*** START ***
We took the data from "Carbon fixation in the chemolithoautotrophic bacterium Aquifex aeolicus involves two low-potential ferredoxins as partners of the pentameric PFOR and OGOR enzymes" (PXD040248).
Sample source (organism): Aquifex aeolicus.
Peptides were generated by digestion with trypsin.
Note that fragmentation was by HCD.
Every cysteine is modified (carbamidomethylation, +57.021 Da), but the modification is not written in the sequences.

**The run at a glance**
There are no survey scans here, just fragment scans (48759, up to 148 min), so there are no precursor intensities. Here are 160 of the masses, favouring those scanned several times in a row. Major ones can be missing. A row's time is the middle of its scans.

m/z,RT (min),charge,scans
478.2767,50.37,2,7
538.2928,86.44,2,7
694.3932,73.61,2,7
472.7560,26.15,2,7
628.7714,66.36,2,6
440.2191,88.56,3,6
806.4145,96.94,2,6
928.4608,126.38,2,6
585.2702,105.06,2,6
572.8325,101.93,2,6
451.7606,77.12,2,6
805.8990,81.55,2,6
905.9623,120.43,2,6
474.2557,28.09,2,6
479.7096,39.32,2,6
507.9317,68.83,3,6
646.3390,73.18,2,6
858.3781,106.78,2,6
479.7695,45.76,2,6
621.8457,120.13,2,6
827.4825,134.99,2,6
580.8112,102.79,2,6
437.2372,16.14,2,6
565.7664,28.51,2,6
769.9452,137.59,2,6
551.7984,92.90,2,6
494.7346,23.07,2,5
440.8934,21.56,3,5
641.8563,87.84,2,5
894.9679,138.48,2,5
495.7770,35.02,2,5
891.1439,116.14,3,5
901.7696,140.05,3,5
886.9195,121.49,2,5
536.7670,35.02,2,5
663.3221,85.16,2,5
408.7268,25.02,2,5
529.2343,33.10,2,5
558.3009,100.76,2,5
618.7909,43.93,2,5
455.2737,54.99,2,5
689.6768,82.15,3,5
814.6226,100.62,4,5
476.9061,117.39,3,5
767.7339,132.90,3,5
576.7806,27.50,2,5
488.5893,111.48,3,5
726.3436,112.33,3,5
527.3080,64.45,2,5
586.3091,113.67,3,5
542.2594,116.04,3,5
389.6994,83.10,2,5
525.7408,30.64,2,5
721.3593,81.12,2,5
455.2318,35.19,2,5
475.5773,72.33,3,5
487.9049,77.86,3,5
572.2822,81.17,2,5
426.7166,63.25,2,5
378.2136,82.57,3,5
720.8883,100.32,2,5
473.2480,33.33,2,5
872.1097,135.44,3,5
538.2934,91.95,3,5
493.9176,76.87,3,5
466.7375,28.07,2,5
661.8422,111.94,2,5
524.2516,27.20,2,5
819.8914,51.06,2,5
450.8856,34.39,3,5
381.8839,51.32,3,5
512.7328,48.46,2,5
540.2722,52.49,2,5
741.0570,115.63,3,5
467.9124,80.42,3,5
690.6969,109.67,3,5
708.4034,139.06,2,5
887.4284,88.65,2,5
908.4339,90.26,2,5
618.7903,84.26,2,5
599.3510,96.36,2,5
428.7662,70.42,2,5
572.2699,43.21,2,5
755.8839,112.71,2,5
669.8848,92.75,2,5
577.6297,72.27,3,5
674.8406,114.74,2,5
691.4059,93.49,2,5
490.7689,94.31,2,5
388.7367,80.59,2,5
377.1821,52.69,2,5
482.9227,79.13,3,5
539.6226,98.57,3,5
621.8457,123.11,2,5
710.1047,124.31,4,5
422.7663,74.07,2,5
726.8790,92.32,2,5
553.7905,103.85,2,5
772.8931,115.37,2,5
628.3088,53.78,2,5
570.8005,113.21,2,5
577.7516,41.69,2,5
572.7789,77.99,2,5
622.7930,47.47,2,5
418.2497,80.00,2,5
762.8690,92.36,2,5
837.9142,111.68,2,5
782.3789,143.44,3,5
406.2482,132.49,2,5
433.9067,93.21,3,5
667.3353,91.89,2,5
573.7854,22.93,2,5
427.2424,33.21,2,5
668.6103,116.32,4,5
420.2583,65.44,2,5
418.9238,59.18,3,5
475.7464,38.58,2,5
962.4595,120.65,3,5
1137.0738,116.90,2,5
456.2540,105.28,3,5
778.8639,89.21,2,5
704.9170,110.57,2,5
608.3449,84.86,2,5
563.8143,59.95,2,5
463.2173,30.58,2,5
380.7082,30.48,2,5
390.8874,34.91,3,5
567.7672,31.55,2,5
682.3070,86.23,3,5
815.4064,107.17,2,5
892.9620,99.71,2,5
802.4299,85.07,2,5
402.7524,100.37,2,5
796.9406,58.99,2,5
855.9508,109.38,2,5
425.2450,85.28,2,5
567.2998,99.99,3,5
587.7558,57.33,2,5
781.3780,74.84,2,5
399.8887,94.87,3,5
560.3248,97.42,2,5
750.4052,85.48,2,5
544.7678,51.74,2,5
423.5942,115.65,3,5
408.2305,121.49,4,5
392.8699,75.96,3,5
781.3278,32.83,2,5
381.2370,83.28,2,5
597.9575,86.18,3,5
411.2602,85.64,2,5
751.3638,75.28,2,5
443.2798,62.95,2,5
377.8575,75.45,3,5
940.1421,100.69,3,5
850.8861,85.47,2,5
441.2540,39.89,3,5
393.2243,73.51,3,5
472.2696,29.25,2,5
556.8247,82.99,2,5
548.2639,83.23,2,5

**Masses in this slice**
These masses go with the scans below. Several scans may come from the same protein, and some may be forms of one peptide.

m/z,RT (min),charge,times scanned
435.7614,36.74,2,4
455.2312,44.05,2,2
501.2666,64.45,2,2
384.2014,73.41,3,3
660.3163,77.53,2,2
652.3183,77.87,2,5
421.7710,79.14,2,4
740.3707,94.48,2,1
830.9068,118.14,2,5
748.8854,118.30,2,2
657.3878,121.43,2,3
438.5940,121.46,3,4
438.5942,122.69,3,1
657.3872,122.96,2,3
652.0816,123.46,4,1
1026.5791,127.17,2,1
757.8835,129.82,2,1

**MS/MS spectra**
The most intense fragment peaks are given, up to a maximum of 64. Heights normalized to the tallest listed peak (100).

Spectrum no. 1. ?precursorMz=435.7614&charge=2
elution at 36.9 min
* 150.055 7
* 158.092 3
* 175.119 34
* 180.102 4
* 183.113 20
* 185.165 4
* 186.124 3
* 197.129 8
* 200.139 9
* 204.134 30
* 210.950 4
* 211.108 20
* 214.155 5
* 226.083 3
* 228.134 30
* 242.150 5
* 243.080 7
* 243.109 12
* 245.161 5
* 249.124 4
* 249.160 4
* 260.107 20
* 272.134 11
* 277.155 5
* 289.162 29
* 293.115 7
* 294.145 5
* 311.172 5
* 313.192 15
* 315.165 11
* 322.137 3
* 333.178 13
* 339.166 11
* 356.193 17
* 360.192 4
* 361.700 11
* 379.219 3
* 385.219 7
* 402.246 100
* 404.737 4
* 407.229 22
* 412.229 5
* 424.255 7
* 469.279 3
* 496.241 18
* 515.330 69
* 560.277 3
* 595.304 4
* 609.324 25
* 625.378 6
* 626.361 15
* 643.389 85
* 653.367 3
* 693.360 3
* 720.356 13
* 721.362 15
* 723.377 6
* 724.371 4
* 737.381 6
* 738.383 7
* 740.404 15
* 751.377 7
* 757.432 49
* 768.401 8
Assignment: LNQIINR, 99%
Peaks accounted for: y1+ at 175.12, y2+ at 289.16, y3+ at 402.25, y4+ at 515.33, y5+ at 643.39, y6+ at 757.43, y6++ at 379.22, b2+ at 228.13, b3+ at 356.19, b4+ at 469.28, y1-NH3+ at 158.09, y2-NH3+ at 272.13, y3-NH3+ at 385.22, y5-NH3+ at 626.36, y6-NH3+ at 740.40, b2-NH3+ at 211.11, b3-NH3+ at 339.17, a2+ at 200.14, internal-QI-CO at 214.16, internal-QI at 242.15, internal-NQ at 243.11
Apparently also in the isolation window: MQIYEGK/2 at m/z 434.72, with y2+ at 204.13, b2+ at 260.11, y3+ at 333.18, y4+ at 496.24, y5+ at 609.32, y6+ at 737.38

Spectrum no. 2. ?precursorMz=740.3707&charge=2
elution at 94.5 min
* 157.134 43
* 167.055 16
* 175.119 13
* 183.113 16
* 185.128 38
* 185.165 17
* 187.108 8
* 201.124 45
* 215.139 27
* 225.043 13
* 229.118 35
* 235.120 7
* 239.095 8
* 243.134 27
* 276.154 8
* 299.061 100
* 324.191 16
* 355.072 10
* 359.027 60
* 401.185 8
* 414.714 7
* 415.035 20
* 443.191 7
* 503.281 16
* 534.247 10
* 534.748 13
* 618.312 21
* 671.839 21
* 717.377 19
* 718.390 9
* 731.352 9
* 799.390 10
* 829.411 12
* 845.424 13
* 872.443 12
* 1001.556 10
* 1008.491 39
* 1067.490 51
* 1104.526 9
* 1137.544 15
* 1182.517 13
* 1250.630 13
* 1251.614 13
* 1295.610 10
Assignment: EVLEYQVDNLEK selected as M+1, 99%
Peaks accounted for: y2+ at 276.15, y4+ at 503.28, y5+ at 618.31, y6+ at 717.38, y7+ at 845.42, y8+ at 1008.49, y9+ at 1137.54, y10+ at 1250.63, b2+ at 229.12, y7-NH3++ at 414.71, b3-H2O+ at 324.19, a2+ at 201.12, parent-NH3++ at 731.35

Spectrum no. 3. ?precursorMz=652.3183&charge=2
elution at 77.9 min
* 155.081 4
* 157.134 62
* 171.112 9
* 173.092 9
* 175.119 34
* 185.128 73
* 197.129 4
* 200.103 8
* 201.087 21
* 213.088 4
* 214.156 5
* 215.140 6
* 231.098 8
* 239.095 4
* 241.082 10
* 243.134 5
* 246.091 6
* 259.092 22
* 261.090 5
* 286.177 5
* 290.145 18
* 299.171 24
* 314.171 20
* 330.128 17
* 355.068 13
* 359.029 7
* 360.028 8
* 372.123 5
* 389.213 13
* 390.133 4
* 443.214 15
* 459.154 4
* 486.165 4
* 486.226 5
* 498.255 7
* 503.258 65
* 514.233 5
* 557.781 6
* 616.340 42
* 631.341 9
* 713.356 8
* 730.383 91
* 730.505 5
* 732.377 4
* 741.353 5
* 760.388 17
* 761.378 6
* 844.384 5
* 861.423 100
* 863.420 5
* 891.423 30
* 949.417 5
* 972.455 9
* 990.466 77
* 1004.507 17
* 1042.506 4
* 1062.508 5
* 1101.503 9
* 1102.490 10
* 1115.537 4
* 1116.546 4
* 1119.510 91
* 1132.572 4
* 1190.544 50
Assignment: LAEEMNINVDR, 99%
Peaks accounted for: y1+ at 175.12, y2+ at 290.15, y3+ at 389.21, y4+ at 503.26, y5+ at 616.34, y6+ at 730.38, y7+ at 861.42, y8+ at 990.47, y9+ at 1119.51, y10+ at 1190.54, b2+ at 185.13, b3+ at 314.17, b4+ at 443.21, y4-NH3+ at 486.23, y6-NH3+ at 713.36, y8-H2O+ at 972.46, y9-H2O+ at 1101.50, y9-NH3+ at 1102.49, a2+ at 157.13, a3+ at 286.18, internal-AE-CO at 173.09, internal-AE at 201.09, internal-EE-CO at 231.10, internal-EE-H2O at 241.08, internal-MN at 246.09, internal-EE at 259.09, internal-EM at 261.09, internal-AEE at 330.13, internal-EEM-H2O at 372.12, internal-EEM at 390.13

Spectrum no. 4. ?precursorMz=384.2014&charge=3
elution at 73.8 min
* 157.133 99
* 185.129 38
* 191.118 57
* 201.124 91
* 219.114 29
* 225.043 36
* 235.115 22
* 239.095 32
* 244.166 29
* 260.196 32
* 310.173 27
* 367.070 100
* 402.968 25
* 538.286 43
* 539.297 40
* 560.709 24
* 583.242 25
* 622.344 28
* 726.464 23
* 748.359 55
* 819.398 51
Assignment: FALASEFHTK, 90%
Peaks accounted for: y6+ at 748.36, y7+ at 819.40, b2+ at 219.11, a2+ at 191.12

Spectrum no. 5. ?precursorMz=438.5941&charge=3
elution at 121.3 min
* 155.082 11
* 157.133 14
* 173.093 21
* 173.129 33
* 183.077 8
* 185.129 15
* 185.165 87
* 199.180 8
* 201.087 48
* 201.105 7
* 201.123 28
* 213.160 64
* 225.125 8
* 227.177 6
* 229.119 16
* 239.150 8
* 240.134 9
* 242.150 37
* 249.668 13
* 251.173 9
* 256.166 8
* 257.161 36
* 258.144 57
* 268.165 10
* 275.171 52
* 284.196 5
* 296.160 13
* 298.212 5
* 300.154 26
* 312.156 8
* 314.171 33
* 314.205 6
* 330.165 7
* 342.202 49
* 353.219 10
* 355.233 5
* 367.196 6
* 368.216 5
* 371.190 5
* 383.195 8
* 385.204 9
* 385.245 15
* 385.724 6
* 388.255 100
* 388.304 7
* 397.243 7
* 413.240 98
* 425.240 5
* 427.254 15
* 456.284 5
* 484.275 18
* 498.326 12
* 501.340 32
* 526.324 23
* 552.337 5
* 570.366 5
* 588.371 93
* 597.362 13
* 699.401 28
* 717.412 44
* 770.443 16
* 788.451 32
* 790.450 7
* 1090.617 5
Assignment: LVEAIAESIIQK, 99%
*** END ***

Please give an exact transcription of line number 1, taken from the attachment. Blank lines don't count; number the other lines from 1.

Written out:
We took the data from "Carbon fixation in the chemolithoautotrophic bacterium Aquifex aeolicus involves two low-potential ferredoxins as partners of the pentameric PFOR and OGOR enzymes" (PXD040248).